The Octagonizer Gauge


The most recent episode of “The Woodwright’s Shop” has Roy Underhill and Christopher Schwarz discussing staked furniture.  Part of the discussion is how to layout and cut octagonal tapered legs.  Just before CW starts the explanation of how to layout an octagon with a compass, Roy pulls out a gauge that he jokingly refers to as a “Octagonizer”.  Of course my ears perked up with interest.  The gauge seemed to work much like a center marking gauge in that it registered on either side of the stock. The difference being this gauge had two marking pins and established the extents of a regular octagon.  Not much more than that was presented in the show and I was left wondering about this gauge.  I have several octagonal tapered legs in my future and a gauge such as this could prove handy.

After consulting the Google, I found that this gauge is a common boatbuilding tool referred to as a “spar gauge”.  The gauge is used to layout a regular octagon on a spar blank to aid in the rounding process.  It is also quite large.  Much too large for working on small leg stock for staked furniture.  So I did a little more digging.

Turns out the pin arrangement on the gauge is based upon the proportional relationship of the corner of the square that is removed to create the octagon.  More in-depth information can be found here.  Using the Pythagoras’ theorem, you find that the proportional relationship of the sides and diagonal of this waste corner if, 1 : 1.41 : 1.  So with a little math you can make any size gauge you desire.


With this information in hand I sat down at the drafting table and worked out a design for a scaled down gauge for furniture sized legs.  This morning I put that design to the test in  the shop. I scrounged up a small piece of maple, a couple of finish nails and made myself a octagonizer for laying out octagonal legs for my staked furniture projects.



It’s really simple to use.  Place the gauge on the wood and rotate it until the guide pins make contact with opposite sides of the stock face you are marking.  Then either press down to create marks or slide the gauge to scribe in the extents of the side of the octagon on that face of the stock.  Repeat for the remaining three faces of the stock.  Then connect the points on the end of the stock to delineate the octagon.  In the photo below I used a compass to layout the octagon and verify the accuracy of my new gauge.

This thing is fast and accurate.  You really only need to mark points on one side.  Then take a pencil and set your finger gauge to one of the dots and quickly mark all faces of the stock with that setting.  If you like to taper your legs before creating the octagon, this gauge will automatically adjust for the taper as you scribe down the stock.  How slick is that?

Anyway, of course I made a construction drawing.  I included a chart with a few different sizes that will handle varying thicknesses of stock.

I also dipped my toe into the cold, deep, dark video making waters.  Depending on feedback and interest I may attempt to put together another video on the making of one of these gauges.  Constructive criticism only, please don’t mock my piss-poor video skills.  LOL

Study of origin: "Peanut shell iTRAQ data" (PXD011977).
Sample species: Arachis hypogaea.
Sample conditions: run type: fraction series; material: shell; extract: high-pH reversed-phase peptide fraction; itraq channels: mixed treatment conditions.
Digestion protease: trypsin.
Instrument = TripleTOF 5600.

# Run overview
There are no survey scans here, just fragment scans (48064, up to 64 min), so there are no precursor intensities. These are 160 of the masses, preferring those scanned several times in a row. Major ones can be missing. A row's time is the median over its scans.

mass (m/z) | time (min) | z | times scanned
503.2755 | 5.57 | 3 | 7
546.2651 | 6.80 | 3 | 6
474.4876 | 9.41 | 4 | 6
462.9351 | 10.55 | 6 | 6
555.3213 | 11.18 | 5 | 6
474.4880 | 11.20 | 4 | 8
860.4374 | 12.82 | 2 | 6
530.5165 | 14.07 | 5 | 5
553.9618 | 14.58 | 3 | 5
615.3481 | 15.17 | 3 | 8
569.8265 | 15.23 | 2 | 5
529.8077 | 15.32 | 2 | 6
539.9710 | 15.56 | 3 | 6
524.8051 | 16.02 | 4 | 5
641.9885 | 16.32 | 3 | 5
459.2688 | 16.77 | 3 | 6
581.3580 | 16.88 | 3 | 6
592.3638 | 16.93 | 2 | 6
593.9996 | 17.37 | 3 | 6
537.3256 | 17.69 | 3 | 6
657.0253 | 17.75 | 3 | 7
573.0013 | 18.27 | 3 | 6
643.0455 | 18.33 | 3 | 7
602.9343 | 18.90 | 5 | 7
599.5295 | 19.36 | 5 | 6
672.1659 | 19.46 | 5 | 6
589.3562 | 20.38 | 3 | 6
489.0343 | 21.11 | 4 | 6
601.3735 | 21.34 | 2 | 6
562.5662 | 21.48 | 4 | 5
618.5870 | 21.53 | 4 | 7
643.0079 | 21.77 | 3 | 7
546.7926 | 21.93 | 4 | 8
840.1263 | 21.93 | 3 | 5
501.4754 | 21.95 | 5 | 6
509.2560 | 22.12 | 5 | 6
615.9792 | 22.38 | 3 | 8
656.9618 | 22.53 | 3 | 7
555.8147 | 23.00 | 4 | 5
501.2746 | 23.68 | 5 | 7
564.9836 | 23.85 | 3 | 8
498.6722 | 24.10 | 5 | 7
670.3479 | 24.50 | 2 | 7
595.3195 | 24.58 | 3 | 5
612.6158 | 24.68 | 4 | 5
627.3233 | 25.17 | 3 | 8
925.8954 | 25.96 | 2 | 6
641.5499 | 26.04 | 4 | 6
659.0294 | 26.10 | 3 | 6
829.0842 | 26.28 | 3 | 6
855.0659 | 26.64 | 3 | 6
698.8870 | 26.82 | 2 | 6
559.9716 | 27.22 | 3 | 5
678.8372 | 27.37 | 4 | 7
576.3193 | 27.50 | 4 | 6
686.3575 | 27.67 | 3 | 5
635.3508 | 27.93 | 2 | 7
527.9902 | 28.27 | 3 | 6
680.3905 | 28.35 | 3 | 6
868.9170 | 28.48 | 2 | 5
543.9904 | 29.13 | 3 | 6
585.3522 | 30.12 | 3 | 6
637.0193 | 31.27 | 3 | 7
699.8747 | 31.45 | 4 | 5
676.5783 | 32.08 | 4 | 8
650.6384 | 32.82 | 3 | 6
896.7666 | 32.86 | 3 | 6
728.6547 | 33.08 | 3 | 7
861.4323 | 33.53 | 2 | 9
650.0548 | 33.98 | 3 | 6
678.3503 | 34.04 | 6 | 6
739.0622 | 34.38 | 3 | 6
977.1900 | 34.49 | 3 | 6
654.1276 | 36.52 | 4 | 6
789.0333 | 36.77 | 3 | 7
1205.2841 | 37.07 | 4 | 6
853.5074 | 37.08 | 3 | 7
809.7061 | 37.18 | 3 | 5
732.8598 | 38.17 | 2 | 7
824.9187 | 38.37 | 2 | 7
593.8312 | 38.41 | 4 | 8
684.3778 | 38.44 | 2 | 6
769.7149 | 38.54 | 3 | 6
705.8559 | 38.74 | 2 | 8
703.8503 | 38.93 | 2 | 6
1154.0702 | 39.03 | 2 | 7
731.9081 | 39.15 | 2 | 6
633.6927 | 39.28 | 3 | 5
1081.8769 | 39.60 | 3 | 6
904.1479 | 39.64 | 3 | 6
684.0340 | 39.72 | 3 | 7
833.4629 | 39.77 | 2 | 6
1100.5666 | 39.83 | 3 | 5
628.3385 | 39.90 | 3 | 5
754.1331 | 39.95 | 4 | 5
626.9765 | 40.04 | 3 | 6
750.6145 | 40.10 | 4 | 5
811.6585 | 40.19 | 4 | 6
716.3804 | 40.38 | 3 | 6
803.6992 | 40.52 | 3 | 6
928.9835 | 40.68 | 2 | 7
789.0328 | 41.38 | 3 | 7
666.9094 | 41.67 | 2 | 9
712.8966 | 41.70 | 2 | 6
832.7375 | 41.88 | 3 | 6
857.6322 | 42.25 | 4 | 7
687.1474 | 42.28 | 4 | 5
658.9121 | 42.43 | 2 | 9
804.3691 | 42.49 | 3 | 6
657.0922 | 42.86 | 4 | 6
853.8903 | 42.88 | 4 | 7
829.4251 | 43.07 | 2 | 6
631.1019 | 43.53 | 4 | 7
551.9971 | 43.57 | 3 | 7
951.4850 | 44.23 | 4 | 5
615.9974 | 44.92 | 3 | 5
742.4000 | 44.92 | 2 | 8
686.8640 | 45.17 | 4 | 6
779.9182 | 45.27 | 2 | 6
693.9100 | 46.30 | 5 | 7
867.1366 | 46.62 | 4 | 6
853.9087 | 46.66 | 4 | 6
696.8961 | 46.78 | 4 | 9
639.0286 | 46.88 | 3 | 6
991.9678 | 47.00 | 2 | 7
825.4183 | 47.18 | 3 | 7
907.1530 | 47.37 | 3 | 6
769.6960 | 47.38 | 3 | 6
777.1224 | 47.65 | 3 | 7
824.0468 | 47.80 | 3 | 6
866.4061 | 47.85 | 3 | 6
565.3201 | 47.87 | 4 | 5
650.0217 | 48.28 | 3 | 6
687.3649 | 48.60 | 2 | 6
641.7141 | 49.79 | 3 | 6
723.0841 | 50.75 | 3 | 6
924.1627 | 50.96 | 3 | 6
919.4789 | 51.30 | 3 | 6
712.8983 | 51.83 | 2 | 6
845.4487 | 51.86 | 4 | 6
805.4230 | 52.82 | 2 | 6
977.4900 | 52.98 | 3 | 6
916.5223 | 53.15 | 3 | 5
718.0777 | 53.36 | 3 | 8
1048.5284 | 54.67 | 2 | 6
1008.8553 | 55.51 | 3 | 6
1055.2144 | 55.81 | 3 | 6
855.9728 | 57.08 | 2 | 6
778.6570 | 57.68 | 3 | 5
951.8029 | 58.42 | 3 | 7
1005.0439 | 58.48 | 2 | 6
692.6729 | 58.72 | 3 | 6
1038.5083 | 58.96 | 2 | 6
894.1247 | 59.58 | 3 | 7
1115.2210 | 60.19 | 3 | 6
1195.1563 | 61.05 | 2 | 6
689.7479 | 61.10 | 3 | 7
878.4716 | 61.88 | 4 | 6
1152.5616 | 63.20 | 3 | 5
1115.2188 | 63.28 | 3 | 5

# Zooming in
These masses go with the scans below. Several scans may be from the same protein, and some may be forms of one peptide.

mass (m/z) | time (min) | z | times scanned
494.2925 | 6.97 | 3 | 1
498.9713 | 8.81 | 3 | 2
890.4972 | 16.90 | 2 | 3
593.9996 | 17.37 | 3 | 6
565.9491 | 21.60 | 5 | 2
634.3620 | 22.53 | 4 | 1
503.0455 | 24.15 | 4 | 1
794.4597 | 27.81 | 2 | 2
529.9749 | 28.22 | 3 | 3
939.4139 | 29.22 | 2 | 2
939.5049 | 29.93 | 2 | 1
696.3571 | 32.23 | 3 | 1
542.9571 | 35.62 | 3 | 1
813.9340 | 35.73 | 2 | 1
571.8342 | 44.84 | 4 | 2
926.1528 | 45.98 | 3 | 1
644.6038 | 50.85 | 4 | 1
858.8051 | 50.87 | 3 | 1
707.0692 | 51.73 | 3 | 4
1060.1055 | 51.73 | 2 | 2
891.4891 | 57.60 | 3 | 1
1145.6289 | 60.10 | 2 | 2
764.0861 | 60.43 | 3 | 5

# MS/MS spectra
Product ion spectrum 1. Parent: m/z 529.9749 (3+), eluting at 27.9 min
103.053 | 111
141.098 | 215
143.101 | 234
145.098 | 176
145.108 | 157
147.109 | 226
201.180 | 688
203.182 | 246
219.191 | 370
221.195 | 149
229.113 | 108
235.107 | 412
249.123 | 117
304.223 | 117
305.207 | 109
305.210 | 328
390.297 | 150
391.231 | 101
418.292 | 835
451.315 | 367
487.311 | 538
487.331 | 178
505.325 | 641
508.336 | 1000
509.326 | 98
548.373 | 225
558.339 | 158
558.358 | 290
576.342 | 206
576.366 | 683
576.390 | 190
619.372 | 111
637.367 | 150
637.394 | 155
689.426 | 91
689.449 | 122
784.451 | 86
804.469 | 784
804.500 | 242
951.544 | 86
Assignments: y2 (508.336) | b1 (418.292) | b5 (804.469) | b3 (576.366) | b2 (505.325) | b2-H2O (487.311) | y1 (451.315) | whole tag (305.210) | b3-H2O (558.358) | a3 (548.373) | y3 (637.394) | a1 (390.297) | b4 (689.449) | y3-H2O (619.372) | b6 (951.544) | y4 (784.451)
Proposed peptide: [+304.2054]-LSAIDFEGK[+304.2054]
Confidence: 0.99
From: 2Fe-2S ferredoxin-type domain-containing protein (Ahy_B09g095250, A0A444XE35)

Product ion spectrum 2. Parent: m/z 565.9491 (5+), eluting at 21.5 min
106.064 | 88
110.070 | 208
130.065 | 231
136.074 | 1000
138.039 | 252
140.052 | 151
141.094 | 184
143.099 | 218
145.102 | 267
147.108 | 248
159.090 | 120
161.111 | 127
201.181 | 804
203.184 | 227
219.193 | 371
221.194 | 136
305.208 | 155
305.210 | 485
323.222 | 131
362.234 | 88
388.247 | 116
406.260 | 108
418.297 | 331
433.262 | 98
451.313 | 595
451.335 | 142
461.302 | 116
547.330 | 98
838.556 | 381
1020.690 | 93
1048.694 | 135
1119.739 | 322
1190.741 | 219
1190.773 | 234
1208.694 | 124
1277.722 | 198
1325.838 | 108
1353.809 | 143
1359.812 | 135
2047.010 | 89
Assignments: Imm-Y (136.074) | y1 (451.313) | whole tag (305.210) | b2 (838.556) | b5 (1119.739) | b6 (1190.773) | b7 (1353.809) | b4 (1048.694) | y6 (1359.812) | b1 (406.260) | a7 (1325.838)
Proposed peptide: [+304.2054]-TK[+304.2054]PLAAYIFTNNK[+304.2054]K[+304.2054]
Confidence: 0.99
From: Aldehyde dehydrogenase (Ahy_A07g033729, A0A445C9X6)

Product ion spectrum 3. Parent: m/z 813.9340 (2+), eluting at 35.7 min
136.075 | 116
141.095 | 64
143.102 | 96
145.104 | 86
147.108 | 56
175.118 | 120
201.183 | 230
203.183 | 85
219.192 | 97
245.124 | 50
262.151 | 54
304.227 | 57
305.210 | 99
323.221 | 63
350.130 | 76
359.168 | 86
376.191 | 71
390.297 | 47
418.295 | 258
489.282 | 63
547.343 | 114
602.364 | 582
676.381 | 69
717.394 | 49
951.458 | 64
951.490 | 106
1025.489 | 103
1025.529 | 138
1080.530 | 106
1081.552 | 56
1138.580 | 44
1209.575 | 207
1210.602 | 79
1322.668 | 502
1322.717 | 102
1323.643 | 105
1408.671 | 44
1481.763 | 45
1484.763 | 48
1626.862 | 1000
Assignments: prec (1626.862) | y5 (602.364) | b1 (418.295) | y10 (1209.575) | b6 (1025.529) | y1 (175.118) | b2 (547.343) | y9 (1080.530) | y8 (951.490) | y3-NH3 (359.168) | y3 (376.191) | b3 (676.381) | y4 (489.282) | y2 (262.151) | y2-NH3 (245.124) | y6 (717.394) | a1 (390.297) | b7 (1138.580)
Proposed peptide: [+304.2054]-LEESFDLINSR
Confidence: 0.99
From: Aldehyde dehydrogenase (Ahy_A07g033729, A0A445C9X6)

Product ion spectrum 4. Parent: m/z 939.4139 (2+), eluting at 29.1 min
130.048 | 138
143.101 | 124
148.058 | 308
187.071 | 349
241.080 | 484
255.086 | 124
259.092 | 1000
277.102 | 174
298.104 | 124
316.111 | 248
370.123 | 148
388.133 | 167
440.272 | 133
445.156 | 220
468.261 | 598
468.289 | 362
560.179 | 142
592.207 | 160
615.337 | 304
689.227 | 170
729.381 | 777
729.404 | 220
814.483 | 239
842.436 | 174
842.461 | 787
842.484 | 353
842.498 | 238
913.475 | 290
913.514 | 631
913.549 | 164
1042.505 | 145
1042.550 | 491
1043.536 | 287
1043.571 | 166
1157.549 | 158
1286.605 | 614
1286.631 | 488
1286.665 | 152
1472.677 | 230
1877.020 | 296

Greg Merritt

This entry was posted in 5-Tools, Design, Octagonizer Gauge and tagged , , , , , . Bookmark the permalink.

39 Responses to The Octagonizer Gauge

  1. Salko Safic says:

    That is one tool I’ve been meaning to make but always forget too. lol

  2. BrianJ says:

    Pretty cool Greg, not piss-poor at all. I always prefer the clean, concise videos rather than the overproduced ones.

  3. Sydney Smith says:

    I was fortunate to be able to use that tool at the Woodwright’s School in November. I thought it was the neatest thing ever. When I returned home, I got online and tracked it down, same as you. I’ve made a couple of them now, for me and for friends. I made mine to be used with a pencil, and also to mark a center point or line. I’ll post some pictures on instagram.

  4. jefski says:

    Nicely done, and a great name. Note that you can also use the compass to layout the gauge, just like you did on the end off the stock piece. Set the compass using a square equal to the space between the guide pins. No math required. (Haven’t watched the video yet, my android isn’t open to as many video formats as one might like).

    • Greg Merritt says:

      Name credits go to Mr. Underhill.
      Yep, you are correct. A compass/dividers is all that is needed. I wanted to show the math behind it as background to my next version of the gauge. Stay tuned…

      • jefski says:

        First day back at work after 2 weeks vaca and felt the need for a break, so I watched your video — great job!! Looking forward to more, and to your next version of the gauge.

  5. Why anyone would bother with laying out an octagon on the end of a stick…the easier way is to lay a ruler diagonally across one face (same as dividing into equal parts)…if you’re working timbers use 24″ and mark 7″ & 17″…for smaller stock simply proportion the ruler to the stock (3.5″ & 8.5″ on a 12″ rule) then proceed with a combination square and a pencil. The jig works best for tapered sticks (boatbuilders use them for masts).

    • Greg Merritt says: